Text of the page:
Health has to do with the 4 pillars: physical, emotional/mental, spiritual, and environmental. Relationships, or primary partnerships with a romantic significant other, actually encompass all 4 pillars in a very meaningful way. The path of relationship as a way to self-awareness and growth is the hardest to follow, and yet the most fruitful when done correctly. Tantra is a way of using this primary relationship as a road to self-mastery and therefore liberation from the chains that bind us from childhood wounds and ego.
Tantra, (Sanskrit word meaning “weave” and denoting continuity); is a philosophy that symbolizes the play of Shakti, (the Divine feminine energy of the Universal Creative force), and Shiva, (symbolizing the masculine energy of destruction of what no longer serves so that the new can be birthed). Tantra is a spiritual and ritual form of seeing the Divine or greater good in all that occurs, with the goal of liberation from ignorance. Tantric influences can be seen in the Hindu, Sikh, Bön, Buddhist, and Jain religious traditions, and the Indian, Nepalese, Chinese, Japanese, Tibetan, Korean, Cambodian, Burmese, Indonesian, and Mongolian cultures.
Rather than a single coherent system, Tantra is a group of practices and ideas that use ritual and exercises that recognize the usefulness of seeing the mundane of life as a way to access the supra-mundane. Like Ayurveda, Tantra identifies the human being as a microcosm of the macrocosm of the Universe. A Tantric practitioner uses the prana, (life force), that flows through the universe, (including one’s own body), to attain purposeful goals. The tools used for moving energy are yoga, meditation, yantras or deities, prayer or mantra, conscious breathing techniques, (pranayama), body work, and sexual union with a spiritual partner.
According to Ayurveda, life energy, or ojas, is lost when a male has an orgasm. Sexual practices within a Tantric framework also specify that those who seek ecstasy of a higher degree than the fleeting pleasure of a physical ejaculation must learn practices that allow for sexual union to be prolonged, and therefore the orgasm is taken to a higher state and lengthened so that both partners attain what is known as a cosmic orgasm. In the West, Tantra has become a synonym for “spiritual sex” or “sacred sexuality”, with a belief that sex in itself ought to be recognized as a sacred act capable of elevating its participants to a more sublime spiritual plane. However, it must not be forgotten that Tantra actually has very little to do with sex; sex is simply one of the many tools used for moving energy and achieving an understanding and mastery of the self.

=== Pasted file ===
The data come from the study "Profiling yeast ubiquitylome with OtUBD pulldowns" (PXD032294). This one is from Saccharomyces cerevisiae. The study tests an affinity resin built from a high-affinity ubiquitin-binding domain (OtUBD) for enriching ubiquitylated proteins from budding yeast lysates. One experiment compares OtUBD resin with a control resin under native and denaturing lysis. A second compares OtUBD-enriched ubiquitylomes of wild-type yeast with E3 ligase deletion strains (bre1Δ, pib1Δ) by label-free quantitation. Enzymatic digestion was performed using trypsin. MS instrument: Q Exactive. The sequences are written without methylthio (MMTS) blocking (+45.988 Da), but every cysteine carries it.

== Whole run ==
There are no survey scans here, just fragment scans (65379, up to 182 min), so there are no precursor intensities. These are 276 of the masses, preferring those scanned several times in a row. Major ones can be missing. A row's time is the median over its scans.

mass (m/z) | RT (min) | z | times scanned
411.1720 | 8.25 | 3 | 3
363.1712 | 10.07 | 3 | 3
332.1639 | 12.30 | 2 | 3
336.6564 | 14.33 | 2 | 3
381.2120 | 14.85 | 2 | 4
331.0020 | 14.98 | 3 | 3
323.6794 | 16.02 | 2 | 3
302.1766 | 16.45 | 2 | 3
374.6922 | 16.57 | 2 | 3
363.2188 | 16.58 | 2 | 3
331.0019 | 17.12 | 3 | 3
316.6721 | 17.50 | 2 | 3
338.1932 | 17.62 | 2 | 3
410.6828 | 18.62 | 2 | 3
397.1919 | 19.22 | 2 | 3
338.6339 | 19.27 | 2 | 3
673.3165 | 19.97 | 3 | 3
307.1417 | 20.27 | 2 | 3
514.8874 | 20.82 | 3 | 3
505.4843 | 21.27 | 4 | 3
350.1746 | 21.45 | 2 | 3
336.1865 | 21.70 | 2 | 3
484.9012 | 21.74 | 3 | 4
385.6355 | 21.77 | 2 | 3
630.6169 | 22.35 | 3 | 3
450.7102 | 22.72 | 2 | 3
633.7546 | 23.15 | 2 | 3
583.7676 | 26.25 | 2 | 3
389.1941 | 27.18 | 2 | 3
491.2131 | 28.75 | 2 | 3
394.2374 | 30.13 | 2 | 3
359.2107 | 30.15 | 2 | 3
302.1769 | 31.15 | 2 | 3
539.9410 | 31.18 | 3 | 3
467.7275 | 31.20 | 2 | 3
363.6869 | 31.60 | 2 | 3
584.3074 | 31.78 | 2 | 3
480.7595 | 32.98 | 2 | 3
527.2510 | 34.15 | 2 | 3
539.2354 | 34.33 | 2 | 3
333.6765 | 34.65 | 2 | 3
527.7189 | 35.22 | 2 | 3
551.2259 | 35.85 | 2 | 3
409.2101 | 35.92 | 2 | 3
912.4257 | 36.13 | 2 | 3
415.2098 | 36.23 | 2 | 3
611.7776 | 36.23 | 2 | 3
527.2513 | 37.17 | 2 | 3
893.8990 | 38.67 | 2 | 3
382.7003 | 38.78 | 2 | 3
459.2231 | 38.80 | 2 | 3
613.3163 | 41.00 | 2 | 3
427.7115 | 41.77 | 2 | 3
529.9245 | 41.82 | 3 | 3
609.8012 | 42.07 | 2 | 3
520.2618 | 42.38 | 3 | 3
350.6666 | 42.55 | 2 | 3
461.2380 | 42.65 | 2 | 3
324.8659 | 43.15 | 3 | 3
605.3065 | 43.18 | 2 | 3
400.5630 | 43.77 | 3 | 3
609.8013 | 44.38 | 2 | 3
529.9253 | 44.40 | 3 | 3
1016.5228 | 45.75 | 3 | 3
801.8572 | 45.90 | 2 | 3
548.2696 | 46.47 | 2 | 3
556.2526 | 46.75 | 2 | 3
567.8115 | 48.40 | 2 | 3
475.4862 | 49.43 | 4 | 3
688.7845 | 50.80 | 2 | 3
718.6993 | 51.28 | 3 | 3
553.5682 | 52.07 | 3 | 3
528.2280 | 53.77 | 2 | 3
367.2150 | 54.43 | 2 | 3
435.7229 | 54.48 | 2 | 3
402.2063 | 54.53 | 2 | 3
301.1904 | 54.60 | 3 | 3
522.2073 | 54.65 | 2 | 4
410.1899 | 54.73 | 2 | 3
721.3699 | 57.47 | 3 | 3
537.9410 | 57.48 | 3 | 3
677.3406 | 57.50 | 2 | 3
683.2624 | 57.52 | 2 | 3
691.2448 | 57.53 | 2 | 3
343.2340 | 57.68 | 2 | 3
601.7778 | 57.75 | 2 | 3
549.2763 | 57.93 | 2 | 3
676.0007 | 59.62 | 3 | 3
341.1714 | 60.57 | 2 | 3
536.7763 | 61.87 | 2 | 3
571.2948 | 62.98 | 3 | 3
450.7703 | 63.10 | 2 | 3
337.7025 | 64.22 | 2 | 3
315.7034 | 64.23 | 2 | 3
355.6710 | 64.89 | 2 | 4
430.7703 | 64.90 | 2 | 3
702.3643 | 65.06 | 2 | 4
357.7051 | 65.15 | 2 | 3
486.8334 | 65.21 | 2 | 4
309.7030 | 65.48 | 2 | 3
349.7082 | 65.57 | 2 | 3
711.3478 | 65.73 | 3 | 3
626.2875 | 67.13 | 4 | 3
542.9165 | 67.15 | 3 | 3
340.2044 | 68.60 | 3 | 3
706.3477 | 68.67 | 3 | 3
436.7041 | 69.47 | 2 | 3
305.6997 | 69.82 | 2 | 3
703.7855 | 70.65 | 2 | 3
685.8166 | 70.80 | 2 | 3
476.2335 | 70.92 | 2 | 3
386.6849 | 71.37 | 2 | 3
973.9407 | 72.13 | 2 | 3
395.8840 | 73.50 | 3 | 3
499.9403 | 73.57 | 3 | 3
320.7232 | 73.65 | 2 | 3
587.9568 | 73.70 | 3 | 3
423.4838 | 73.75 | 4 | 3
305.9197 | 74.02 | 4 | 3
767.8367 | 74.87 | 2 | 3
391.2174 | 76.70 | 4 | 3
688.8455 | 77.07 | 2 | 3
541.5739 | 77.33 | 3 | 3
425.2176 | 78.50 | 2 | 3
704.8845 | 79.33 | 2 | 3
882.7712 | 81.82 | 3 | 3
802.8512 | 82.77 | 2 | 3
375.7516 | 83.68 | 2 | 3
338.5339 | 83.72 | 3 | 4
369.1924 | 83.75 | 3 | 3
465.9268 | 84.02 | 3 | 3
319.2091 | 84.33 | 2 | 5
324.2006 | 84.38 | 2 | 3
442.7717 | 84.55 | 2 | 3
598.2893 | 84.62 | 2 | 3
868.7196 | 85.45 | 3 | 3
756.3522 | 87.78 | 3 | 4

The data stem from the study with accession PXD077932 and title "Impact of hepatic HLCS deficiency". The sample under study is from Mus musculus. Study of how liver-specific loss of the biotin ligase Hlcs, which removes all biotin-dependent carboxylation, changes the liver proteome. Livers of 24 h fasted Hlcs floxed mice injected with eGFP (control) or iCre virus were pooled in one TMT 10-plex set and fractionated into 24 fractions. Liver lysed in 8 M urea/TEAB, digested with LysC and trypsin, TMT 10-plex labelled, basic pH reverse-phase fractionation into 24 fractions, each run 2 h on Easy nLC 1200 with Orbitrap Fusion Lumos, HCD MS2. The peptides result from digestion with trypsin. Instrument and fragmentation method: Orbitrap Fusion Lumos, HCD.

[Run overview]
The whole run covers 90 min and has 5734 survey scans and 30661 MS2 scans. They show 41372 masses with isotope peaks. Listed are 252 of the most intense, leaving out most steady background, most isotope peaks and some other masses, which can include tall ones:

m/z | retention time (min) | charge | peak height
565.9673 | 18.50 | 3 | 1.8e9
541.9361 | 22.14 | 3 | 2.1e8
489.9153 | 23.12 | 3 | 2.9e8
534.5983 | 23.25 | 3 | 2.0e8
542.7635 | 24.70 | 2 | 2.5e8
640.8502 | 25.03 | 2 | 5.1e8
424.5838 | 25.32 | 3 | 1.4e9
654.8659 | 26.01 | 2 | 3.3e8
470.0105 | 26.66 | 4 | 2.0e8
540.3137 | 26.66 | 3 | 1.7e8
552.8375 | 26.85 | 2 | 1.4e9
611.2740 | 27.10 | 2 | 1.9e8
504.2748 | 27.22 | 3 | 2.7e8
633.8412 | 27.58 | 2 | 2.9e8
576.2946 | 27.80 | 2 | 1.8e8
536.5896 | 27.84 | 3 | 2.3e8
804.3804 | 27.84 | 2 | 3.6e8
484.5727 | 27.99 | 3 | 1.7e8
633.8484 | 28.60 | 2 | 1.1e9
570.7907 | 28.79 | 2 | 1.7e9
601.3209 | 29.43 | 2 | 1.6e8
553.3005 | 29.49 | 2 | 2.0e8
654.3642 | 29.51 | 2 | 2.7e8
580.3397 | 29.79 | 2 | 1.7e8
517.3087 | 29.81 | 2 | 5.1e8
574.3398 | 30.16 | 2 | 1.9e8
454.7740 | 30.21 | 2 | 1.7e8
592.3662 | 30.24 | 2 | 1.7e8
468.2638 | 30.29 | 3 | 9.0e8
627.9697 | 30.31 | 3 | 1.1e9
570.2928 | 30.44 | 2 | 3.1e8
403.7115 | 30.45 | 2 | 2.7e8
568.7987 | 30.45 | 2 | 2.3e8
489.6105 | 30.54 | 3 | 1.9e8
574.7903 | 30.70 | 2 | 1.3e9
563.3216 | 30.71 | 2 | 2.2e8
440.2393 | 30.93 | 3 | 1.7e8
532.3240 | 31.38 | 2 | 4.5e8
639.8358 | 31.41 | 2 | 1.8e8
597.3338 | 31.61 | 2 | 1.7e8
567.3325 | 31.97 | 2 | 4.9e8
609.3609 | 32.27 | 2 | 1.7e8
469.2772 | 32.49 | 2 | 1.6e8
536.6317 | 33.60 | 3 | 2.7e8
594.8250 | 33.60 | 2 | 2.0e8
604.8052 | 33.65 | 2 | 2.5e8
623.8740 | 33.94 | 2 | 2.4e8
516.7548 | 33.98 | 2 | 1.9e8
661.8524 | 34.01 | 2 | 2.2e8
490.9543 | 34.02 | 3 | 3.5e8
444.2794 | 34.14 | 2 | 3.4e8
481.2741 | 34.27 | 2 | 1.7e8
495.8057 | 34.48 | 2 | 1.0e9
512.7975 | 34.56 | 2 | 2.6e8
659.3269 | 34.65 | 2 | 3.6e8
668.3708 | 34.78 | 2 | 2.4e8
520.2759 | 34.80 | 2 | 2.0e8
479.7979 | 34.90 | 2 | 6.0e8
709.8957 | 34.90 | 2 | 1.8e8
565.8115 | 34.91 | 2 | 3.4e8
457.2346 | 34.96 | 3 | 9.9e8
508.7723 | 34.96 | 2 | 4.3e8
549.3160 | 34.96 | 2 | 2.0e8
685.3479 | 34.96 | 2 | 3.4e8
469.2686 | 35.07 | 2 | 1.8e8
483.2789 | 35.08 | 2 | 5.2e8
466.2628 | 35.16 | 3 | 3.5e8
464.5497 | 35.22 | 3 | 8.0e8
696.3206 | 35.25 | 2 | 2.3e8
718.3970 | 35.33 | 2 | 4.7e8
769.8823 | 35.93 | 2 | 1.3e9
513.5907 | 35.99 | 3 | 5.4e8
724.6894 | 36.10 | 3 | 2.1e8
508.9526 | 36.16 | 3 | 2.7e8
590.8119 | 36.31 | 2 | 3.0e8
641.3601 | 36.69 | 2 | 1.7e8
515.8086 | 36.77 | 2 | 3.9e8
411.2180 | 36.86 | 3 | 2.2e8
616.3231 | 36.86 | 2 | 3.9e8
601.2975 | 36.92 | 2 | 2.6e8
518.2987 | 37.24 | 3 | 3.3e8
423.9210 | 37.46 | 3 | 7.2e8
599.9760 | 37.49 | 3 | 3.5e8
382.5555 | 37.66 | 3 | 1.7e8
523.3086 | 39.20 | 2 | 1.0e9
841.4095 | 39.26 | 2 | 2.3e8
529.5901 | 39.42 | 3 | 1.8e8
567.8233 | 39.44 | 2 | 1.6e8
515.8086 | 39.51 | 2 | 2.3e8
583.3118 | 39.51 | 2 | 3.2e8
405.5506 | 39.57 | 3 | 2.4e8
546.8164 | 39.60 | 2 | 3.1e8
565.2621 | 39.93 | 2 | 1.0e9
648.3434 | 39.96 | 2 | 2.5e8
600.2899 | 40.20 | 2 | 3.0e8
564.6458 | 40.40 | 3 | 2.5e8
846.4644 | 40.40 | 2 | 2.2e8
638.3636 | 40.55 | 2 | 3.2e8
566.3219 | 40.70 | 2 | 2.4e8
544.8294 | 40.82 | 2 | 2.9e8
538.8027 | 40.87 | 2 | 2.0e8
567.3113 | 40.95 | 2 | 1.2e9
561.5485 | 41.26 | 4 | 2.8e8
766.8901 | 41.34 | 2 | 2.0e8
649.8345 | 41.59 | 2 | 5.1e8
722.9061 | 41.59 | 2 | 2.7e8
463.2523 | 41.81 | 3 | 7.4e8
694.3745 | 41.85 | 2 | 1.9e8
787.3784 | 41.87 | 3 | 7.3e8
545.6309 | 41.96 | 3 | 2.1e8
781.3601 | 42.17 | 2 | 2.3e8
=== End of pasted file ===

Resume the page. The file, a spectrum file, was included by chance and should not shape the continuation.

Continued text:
Robert Svoboda, an Ayurvedic teacher and Tantric master defines Tantra in this way:
“Because every embodied individual is composed of a body, a mind and a spirit, the ancient Rishis of India who developed the Science of Life organized their wisdom into three bodies of knowledge: Ayurveda, which deals mainly with the physical body; Yoga, which deals mainly with spirit; and Tantra, which is mainly concerned with the mind. The philosophy of all three is identical; their manifestations differ because of their differing emphases. Ayurveda is most concerned with the physical basis of life, concentrating on its harmony of mind and spirit. Yoga controls body and mind to enable them to harmonize with spirit, and Tantra seeks to use the mind to balance the demands of body and spirit.”
According to Tibetan Buddhist Tantric master Lama Thubten Yeshe:
“…each one of us is a union of all universal energy. Everything that we need in order to be complete is within us right at this very moment. It is simply a matter of being able to recognize it. This is the tantric approach.”
Scholar Sir John Woodroffe, writing under the pen name Arthur Avalon, is credited with being one of the first of a number of Western scholars who began to actively investigate Tantric teachings. Others include Agehananda Bharati, Mircea Eliade, Julius Evola, Carl Jung, Giuseppe Tucci, Heinrich Zimmer and Joseph Campbell.
Famous Hindu Tantrics include: Ramakrishna, Swami Sathyananda Saraswathi, Shri Gurudev Mahendranath, Swami Rama, (my teacher), Sri Akshunnanath Mahaprabhu, and Brahma Sri Melanathuru Venkata Subrahmanyam (Chandi & Sri Chakra Upasana).
In the end, the ultimate path to growth is relationship, and the way to make relationship other than mundane is to make it spiritual; this is Tantra.
Great article. I finally understand the difference. Thank you, Dr Keesha!
Todd Stabler says
Keesha – what a lovely writing – thank u – I have read and practiced a lot of Saraswati’s book : Yoga and Kriya
Reene Becker says
I love the simple explaination of this philosophical frame work. I see how this integrates relationship into the “formula” of life actualization. Now that I have a significant other to share my life with I see this as a way of defining our relationship on a different level and can’t wait to discuss with him (and know that if sex is mentioned he’ll be all for it!!! Love you Dr. Keesha. .